Many foods may advertise being fat or sugar free, low fat, reduced fat, all natural, heart healthy, no trans fat, etc. Knowing what these labels mean will significantly aid in healthy food selection. Reading and understanding nutrition labels is the main focus when choosing healthy foods. Start by noting the size of a single serving and how many servings are in the package. Next check the total calories per serving. Look at the serving size and how many servings you’re actually consuming. If you double the servings you eat, you double the calories and nutrients, including the Percent Daily Value (% DV). You need to limit total fat to no more than 56–78 grams a day, including no more than 16 grams of saturated fat, less than two grams of trans fat, and less than 300 mg cholesterol (for a 2,000 calorie diet). Get enough of the good, beneficial nutrients and get 100 percent of the fiber, vitamins and other nutrients you will need every day.
The Nutrition Facts label is required by the Food and Drug Administration (FDA) on most packaged foods and beverages. The Nutrition Facts label provides detailed information about a food's nutrient content, such as the amount of fat, sodium and fiber it has. Knowing how to read food labels is especially important if you have health conditions, such as high blood pressure, high cholesterol, or need to reduce fat intake (in order to aid in weight loss) and need to follow a special diet. It also makes it easier to compare similar foods to see which a healthier choice is. The more practice you get reading food labels, the better you can become in using them as a tool to plan your healthy, balanced diet.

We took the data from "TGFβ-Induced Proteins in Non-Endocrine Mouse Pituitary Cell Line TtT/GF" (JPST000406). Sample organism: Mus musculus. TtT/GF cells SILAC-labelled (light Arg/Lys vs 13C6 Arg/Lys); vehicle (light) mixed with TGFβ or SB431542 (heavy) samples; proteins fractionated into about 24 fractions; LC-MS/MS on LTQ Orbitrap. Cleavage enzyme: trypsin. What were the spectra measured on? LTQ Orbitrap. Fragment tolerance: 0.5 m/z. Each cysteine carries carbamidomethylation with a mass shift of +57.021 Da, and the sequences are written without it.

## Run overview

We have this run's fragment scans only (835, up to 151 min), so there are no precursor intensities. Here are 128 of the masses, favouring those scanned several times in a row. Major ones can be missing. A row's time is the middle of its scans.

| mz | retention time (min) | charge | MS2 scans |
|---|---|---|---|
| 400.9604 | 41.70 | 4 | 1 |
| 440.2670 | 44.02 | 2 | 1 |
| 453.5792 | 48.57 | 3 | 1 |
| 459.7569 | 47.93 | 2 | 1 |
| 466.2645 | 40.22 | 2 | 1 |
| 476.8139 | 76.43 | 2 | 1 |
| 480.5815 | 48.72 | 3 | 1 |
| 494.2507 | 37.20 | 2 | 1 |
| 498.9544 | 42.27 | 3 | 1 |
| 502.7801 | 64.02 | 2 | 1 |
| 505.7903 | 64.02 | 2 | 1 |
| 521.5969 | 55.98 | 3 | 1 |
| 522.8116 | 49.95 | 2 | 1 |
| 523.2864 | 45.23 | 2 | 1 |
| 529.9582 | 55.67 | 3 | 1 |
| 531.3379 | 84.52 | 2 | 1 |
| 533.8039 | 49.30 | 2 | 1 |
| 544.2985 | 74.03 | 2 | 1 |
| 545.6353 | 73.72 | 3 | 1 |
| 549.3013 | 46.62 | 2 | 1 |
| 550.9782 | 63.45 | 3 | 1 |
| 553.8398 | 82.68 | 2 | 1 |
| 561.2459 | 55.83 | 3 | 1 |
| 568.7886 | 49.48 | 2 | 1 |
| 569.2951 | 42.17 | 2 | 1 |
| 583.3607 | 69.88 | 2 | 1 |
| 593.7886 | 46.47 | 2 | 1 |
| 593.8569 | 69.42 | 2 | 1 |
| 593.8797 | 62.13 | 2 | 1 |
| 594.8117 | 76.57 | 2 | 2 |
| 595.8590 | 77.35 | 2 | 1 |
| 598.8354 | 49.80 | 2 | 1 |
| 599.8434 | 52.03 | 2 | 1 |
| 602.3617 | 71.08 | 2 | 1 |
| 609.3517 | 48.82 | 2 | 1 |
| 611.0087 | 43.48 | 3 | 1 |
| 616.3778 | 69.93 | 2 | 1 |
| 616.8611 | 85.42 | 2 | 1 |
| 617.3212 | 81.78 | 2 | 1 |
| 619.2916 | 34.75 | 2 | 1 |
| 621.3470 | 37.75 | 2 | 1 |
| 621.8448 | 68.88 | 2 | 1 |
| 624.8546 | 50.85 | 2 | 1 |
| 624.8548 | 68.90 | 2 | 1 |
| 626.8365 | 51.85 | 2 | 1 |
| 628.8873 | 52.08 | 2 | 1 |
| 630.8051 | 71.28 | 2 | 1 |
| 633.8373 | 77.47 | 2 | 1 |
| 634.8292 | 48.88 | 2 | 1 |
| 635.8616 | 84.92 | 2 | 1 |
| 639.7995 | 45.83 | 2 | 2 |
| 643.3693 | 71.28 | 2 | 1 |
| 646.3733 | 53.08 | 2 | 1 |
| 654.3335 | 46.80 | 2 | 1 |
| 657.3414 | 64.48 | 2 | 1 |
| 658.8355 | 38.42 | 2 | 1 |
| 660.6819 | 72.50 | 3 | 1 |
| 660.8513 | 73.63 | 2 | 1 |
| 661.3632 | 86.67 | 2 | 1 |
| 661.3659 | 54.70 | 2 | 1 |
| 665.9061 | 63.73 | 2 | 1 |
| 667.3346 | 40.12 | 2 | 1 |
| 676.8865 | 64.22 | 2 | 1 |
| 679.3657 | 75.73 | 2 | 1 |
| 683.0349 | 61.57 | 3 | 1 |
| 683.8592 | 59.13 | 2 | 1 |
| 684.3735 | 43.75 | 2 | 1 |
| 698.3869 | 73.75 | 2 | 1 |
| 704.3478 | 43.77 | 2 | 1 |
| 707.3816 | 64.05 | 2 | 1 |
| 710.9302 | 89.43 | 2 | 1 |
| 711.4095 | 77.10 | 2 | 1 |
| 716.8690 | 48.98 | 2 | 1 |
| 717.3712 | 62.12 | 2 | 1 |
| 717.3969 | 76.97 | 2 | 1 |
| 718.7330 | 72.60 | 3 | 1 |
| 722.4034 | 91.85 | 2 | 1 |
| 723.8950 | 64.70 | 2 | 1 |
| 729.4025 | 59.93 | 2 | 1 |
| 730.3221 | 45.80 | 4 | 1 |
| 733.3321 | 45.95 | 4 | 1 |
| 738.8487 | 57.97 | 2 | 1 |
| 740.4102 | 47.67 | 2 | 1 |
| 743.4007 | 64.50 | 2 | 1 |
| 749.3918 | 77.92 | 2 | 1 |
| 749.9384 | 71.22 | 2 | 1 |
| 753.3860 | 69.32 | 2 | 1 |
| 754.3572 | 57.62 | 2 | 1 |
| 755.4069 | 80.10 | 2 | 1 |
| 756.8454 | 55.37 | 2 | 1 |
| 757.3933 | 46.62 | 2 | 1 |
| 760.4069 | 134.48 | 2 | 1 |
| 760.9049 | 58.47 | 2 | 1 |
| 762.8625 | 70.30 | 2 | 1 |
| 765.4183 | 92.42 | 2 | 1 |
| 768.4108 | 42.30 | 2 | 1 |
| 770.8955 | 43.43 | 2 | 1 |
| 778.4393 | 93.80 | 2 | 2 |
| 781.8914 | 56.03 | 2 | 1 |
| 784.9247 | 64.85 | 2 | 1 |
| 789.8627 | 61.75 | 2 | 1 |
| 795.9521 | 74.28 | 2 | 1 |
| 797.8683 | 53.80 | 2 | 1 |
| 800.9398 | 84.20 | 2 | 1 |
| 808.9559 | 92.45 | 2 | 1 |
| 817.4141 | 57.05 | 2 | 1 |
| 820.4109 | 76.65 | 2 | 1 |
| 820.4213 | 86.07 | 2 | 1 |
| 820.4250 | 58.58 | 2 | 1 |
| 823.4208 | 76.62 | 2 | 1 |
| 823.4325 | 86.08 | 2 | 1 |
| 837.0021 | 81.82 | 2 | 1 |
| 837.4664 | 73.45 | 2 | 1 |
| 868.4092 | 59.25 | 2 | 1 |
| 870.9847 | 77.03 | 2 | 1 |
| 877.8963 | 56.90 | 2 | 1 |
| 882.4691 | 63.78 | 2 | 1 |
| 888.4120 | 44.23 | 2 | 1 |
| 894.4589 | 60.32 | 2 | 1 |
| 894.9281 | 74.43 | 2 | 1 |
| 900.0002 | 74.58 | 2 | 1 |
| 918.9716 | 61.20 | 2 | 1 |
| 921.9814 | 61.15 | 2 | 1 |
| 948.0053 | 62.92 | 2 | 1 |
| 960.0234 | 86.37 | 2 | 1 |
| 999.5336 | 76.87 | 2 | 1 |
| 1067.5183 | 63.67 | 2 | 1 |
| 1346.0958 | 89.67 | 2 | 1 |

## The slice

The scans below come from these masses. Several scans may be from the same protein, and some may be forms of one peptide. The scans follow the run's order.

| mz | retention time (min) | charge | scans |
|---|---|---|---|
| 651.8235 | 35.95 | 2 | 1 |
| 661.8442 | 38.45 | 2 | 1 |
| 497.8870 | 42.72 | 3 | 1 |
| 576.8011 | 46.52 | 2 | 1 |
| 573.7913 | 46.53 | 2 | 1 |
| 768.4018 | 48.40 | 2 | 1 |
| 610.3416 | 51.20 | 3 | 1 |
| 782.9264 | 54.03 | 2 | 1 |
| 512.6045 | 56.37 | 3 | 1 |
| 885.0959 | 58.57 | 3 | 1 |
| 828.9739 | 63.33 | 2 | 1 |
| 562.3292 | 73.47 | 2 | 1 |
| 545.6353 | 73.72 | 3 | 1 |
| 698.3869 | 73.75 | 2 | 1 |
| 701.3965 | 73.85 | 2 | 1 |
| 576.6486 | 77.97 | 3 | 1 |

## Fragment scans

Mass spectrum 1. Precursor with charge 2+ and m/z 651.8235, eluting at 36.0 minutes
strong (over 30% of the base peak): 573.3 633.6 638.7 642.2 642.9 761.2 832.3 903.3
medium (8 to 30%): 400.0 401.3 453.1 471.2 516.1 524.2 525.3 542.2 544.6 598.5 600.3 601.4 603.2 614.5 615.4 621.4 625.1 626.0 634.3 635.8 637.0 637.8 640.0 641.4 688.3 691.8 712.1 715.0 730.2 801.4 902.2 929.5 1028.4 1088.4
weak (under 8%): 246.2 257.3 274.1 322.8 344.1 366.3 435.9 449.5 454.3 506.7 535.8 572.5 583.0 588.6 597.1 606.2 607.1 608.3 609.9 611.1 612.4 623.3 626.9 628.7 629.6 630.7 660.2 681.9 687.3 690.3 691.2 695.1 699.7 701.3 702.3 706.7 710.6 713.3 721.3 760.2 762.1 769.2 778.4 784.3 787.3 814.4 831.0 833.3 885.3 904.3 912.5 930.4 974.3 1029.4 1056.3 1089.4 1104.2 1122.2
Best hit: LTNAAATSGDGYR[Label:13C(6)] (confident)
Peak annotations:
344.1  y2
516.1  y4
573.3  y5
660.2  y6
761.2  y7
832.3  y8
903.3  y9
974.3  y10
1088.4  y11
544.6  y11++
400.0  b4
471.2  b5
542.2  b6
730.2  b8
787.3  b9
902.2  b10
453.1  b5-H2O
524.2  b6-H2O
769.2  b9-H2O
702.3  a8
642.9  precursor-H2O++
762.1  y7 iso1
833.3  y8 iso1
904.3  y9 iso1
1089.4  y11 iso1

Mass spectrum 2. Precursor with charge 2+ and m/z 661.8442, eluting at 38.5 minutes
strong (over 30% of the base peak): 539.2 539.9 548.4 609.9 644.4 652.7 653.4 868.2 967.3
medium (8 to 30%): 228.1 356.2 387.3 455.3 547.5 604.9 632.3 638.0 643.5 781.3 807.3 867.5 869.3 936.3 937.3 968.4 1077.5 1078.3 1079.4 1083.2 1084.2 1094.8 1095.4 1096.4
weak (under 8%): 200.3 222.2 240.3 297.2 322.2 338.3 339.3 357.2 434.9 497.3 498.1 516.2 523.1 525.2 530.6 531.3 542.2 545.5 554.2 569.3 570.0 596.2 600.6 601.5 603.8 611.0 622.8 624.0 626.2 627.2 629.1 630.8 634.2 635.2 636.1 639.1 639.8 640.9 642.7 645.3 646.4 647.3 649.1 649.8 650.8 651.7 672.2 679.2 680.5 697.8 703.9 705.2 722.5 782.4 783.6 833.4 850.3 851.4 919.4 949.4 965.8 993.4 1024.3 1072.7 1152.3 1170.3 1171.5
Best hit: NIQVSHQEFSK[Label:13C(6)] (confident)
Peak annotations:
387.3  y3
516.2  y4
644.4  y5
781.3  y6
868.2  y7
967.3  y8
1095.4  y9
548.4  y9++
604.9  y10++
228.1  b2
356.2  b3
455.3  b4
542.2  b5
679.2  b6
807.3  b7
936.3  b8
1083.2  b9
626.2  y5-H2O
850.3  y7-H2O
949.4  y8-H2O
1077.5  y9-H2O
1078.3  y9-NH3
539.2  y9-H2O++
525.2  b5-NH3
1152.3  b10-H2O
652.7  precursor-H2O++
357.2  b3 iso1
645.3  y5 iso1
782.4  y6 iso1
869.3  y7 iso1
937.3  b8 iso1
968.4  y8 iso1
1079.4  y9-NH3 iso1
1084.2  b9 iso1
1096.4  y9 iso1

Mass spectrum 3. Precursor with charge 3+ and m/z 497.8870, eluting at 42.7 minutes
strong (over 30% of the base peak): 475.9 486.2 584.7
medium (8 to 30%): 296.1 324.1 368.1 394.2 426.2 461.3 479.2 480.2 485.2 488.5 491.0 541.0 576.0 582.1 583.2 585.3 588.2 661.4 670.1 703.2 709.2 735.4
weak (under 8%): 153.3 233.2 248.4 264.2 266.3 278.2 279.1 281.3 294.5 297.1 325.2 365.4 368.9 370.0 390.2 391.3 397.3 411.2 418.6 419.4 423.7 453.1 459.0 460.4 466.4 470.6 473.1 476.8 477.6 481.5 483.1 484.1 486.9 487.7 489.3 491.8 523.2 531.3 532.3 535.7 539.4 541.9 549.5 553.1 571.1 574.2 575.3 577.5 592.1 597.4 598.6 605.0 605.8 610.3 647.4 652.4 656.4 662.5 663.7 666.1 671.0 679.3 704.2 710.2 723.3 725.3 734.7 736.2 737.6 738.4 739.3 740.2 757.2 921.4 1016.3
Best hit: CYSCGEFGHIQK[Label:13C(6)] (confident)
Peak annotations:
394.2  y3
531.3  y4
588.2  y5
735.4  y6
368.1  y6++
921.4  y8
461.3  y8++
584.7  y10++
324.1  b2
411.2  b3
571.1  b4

Many foods that are less expensive; chips, pop, fast food, etc are also less nutritious. These foods contain little to no vitamins, minerals, fiber or protein. Many individuals argue that they cannot afford healthy produce, yet will use the convenience of drive through fast food multiple times a week. Prices on produce, even locally grown produce, rise yearly, even seasonally. Stores like Whole Foods and organic sections in local stores are normally double or triple the prices of regular produce.
The term “organic” refers to the way agricultural products are processed and grown. Specific requirements must be met and maintained in order for products to be labeled as "organic". Organic crops must be grown in safe…